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Golly gee it’s Ghee March 24, 2009

Posted by Toy Lady in Cooking, Food, random stuff.

Ghee is some neat stuff, isn’t it?  I’ve never really cooked with it much, though it interests me greatly. The buttery flavor of, well, butter, without the low smoke point.

Dude.  You can saute in this stuff.  😯

Cool. 8)


I have got to get me some of this stuff.

So off to the store I went, and sure enough, right there in the “Indian” section of Tops International, was a pint jar of ghee.

For just $7.32.  😯

Over seven bucks for clarified butter?  I don’t think so.  Especially when just a couple of aisles away, regular butter is on sale for less than $2 a pound.  🙄

We’ll just see what we can do with that, then.  How hard can it be?  I mean, you just melt some butter, right?


I started by melting a pound of unsalted butter in a heavy-bottomed pan over low heat.  (I’ll salt whatever I’m cooking with it – besides, the whole point is to remove everything else from the fat anyway.)  As the butter started to foam, I skimmed as much off as I reasonably could – I couldn’t help myself – it’s just like when making jam, I guess.  😳


Let the butter boil gently until it’s done crackling and foaming – about half an hour or so, I think.  The foam is made up of water mixed with some milk solids – probably the whey that’s left from the butter-making process.  Other solids cook (deep fry?) and sink to the bottom of the pan.  What we ultimately want is the in-between oil part – the actual pure fat.  😯

The entire kitchen smells rich and buttery.


Jarly seemed to approve.  Which is why we left it to simmer on the back burner – just in case  😉

Once we reach that sweet spot between melted butter and burned butter – about 20 minutes on a fairly low flame, we shut off the flame and let it rest for a few minutes.  I don’t know about you, but I’m just as happy not to be messing around with boiling oil.  Just saying. . .


I strained the ghee through both a couple of layers of cheesecloth and a coffee filter.  No point in risking bits of charred, uh, butter stuff getting in, right?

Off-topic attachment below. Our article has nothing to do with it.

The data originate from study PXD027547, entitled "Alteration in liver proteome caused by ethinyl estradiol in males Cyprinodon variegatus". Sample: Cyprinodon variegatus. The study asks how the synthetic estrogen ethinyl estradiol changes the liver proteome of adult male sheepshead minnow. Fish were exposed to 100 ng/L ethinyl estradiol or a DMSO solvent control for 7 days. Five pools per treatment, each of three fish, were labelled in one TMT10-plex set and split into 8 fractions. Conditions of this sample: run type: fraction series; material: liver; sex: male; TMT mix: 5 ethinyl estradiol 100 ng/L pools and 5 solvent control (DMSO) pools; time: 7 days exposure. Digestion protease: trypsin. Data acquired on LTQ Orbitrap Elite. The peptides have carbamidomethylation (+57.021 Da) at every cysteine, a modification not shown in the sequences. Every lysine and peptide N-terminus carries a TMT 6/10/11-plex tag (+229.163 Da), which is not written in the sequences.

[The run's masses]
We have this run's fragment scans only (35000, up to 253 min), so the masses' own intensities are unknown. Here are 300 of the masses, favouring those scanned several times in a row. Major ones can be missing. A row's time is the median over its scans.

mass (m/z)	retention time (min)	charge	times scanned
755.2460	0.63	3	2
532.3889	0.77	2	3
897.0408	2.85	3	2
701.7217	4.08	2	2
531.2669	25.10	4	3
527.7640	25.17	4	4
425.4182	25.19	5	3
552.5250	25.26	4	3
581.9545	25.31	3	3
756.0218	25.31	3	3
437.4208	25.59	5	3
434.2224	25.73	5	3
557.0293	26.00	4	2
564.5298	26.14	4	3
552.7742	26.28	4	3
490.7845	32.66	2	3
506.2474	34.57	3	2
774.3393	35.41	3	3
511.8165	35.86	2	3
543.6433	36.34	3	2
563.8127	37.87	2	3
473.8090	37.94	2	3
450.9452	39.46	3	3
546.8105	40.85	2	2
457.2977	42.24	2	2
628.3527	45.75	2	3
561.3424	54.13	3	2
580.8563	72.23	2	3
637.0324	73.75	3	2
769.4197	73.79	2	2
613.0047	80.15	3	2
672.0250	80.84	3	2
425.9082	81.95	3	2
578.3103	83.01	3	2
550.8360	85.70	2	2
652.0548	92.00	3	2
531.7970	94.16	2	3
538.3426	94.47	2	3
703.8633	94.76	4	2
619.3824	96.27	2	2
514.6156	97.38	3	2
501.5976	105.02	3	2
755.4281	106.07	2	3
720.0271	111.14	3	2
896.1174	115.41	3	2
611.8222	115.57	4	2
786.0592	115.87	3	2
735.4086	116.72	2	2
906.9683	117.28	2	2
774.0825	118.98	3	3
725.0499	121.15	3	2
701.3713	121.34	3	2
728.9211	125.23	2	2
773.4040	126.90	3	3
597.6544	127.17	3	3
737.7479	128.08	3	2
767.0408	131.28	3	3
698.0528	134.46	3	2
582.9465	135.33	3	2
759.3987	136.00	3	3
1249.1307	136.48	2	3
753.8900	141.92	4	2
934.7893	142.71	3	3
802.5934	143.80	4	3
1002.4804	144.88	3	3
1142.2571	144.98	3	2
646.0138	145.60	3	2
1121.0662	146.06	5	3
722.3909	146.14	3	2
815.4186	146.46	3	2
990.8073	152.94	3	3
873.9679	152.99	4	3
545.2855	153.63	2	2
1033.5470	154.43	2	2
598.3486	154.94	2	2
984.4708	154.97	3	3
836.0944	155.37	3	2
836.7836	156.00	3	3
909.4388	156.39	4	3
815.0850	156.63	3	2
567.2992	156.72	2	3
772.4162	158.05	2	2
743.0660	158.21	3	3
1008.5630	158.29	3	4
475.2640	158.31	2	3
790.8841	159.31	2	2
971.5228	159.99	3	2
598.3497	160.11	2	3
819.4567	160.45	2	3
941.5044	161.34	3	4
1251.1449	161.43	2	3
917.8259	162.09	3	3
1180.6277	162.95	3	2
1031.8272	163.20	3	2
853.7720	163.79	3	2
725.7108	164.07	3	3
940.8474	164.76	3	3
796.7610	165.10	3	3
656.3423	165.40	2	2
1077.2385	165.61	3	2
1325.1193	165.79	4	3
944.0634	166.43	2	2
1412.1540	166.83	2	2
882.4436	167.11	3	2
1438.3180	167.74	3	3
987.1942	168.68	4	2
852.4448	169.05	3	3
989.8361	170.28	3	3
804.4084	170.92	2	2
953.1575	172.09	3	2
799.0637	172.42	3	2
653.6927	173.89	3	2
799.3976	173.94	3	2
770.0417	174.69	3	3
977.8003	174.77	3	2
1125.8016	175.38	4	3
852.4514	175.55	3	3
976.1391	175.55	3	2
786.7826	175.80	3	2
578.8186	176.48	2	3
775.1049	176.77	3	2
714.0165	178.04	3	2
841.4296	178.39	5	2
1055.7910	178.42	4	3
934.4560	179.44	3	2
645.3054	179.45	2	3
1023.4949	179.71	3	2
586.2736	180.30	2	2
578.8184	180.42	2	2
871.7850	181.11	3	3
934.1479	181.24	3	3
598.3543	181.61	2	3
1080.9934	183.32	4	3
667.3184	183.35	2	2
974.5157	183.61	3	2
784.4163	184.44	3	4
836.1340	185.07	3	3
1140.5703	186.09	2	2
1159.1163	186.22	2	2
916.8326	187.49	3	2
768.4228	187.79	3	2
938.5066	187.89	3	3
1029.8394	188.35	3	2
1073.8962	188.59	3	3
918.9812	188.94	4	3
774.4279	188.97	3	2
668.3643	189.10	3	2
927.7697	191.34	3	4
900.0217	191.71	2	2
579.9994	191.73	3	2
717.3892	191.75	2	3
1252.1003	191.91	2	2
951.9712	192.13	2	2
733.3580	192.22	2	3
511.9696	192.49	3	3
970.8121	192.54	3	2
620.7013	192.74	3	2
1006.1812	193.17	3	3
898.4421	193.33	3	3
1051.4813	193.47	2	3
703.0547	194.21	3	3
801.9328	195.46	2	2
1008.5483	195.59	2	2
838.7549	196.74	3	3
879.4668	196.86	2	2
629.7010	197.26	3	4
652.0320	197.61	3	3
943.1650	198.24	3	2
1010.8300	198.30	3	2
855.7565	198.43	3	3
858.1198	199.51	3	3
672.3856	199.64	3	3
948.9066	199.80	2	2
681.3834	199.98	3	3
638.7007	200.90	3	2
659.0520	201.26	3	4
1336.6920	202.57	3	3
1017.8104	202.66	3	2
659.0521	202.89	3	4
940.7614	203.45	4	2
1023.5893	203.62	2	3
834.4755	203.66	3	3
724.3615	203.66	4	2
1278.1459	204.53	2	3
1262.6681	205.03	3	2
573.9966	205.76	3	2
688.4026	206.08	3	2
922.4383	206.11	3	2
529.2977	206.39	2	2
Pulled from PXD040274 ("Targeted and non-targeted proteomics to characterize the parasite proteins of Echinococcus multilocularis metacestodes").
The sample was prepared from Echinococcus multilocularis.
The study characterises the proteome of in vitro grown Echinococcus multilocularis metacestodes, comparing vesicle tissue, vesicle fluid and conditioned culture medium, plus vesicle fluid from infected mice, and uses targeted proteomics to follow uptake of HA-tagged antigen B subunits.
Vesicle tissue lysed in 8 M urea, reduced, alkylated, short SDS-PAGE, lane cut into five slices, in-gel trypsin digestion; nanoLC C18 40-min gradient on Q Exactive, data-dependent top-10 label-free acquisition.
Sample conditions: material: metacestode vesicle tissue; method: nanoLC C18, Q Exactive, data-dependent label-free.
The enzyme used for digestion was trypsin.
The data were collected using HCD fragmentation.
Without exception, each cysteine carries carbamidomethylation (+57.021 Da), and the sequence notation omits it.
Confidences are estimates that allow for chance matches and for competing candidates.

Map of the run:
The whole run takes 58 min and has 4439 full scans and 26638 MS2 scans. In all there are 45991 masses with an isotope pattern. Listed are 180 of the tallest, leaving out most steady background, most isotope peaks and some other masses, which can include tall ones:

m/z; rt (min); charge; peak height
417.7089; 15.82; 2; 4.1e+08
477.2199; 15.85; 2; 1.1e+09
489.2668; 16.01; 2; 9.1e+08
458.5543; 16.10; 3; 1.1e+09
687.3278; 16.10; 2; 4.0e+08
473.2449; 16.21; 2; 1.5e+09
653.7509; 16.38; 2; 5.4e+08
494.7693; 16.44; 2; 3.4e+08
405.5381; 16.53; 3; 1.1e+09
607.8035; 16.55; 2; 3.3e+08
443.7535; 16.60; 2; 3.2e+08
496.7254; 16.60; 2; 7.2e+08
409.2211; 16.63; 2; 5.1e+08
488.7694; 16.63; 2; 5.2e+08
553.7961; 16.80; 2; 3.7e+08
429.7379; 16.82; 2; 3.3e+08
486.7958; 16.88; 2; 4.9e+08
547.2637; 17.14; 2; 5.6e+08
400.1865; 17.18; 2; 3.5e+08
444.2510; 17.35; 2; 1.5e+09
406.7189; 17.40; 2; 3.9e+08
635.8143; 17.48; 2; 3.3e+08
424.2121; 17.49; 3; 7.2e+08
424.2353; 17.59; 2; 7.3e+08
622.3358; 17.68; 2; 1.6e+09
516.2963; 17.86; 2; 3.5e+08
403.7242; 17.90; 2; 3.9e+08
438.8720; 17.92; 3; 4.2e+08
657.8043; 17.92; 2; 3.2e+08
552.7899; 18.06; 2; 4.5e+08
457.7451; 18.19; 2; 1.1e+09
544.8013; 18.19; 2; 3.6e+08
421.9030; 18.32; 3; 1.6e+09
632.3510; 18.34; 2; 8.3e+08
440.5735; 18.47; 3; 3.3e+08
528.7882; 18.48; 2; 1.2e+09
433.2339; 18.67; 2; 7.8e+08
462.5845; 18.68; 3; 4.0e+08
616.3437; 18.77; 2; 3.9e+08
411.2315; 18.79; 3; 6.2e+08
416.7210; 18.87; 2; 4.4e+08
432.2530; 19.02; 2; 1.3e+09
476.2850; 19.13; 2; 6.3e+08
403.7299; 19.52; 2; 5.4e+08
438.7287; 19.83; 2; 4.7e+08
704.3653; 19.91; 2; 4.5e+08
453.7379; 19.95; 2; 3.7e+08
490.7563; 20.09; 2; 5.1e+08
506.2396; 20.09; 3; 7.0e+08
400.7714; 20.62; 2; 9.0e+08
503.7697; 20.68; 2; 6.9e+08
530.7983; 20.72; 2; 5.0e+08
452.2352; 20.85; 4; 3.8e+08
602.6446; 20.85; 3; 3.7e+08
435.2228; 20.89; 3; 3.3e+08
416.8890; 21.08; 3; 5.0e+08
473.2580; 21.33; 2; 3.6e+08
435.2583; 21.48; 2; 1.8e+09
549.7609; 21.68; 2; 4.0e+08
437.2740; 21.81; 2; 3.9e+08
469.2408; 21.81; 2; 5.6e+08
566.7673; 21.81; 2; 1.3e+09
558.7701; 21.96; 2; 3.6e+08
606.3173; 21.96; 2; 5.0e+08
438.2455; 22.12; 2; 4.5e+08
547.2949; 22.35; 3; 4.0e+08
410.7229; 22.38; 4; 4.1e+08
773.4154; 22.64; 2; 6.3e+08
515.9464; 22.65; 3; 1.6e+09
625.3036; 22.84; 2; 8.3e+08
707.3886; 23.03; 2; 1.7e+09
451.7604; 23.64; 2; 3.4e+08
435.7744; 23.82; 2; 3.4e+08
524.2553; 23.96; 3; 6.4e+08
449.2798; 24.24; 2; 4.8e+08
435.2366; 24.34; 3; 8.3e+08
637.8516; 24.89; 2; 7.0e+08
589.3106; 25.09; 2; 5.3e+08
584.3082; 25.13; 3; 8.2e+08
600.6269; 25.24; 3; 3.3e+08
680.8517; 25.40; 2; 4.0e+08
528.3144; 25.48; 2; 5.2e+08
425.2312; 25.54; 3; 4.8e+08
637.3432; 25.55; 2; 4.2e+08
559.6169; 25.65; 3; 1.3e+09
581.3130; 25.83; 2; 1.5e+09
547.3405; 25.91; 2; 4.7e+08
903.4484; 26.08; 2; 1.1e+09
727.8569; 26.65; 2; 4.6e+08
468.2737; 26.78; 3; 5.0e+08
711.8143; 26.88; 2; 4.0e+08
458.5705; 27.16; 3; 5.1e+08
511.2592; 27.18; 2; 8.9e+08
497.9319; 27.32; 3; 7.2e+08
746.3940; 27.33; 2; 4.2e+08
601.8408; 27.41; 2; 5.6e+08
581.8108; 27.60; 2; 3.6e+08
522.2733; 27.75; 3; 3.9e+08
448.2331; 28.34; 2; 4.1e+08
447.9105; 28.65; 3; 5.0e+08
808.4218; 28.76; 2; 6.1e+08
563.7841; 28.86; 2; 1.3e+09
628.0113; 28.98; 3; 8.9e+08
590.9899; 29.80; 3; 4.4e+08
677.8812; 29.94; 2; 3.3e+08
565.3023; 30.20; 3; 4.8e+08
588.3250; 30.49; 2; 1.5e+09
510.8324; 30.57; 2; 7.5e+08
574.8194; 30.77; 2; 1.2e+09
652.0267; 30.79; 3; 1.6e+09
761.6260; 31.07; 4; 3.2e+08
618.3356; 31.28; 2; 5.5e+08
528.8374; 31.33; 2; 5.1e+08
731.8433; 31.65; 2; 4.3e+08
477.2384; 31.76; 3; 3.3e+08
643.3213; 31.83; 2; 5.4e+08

A couple of notes – a pound – 16 ounces – of butter made just 12 ounces of finished ghee.  I happened to have a couple of 12-ounce jelly jars lying around, so that was that.  Also, if you don’t have one, you should invest in a canning funnel, even if you don’t can.  It’s the handiest thing for pouring stuff into jars – any stuff, whether it’s salad dressing or, well, ghee.


Once I skimmed off as much of the foam as I could, we strained the butter, then let it set and cool.  And, of course, Mr. Patience did finally get a taste of the foam that got skimmed off the top.  It actually tasted more like buttermilk than butter – not that he objected.  😆


And there we have it.  Twelve ounces of our own homemade ghee, in all its buttery goodness, ready for flavoring, frying, or whatever else ghee is ready for.  😛

PhotobucketAs I understand it, this is shelf-stable for anywhere between a couple of months and a year – no refrigeration necessary.  We should never, ever use wet utensils in it, which only makes sense, if you think about it.  After all, we just evaporated all the water from the butter – of course we don’t want to put any back in.  😯

I’m not exactly sure what we’ll use all this for – I know there are plenty of Indian and Middle Eastern recipes out there that are just begging to be tried.  😉

And I can’t help thinking that ghee might be just the thing to use for grilled cheese sandwiches. . . 😯

Does anyone have a favorite way to use ghee?  ❓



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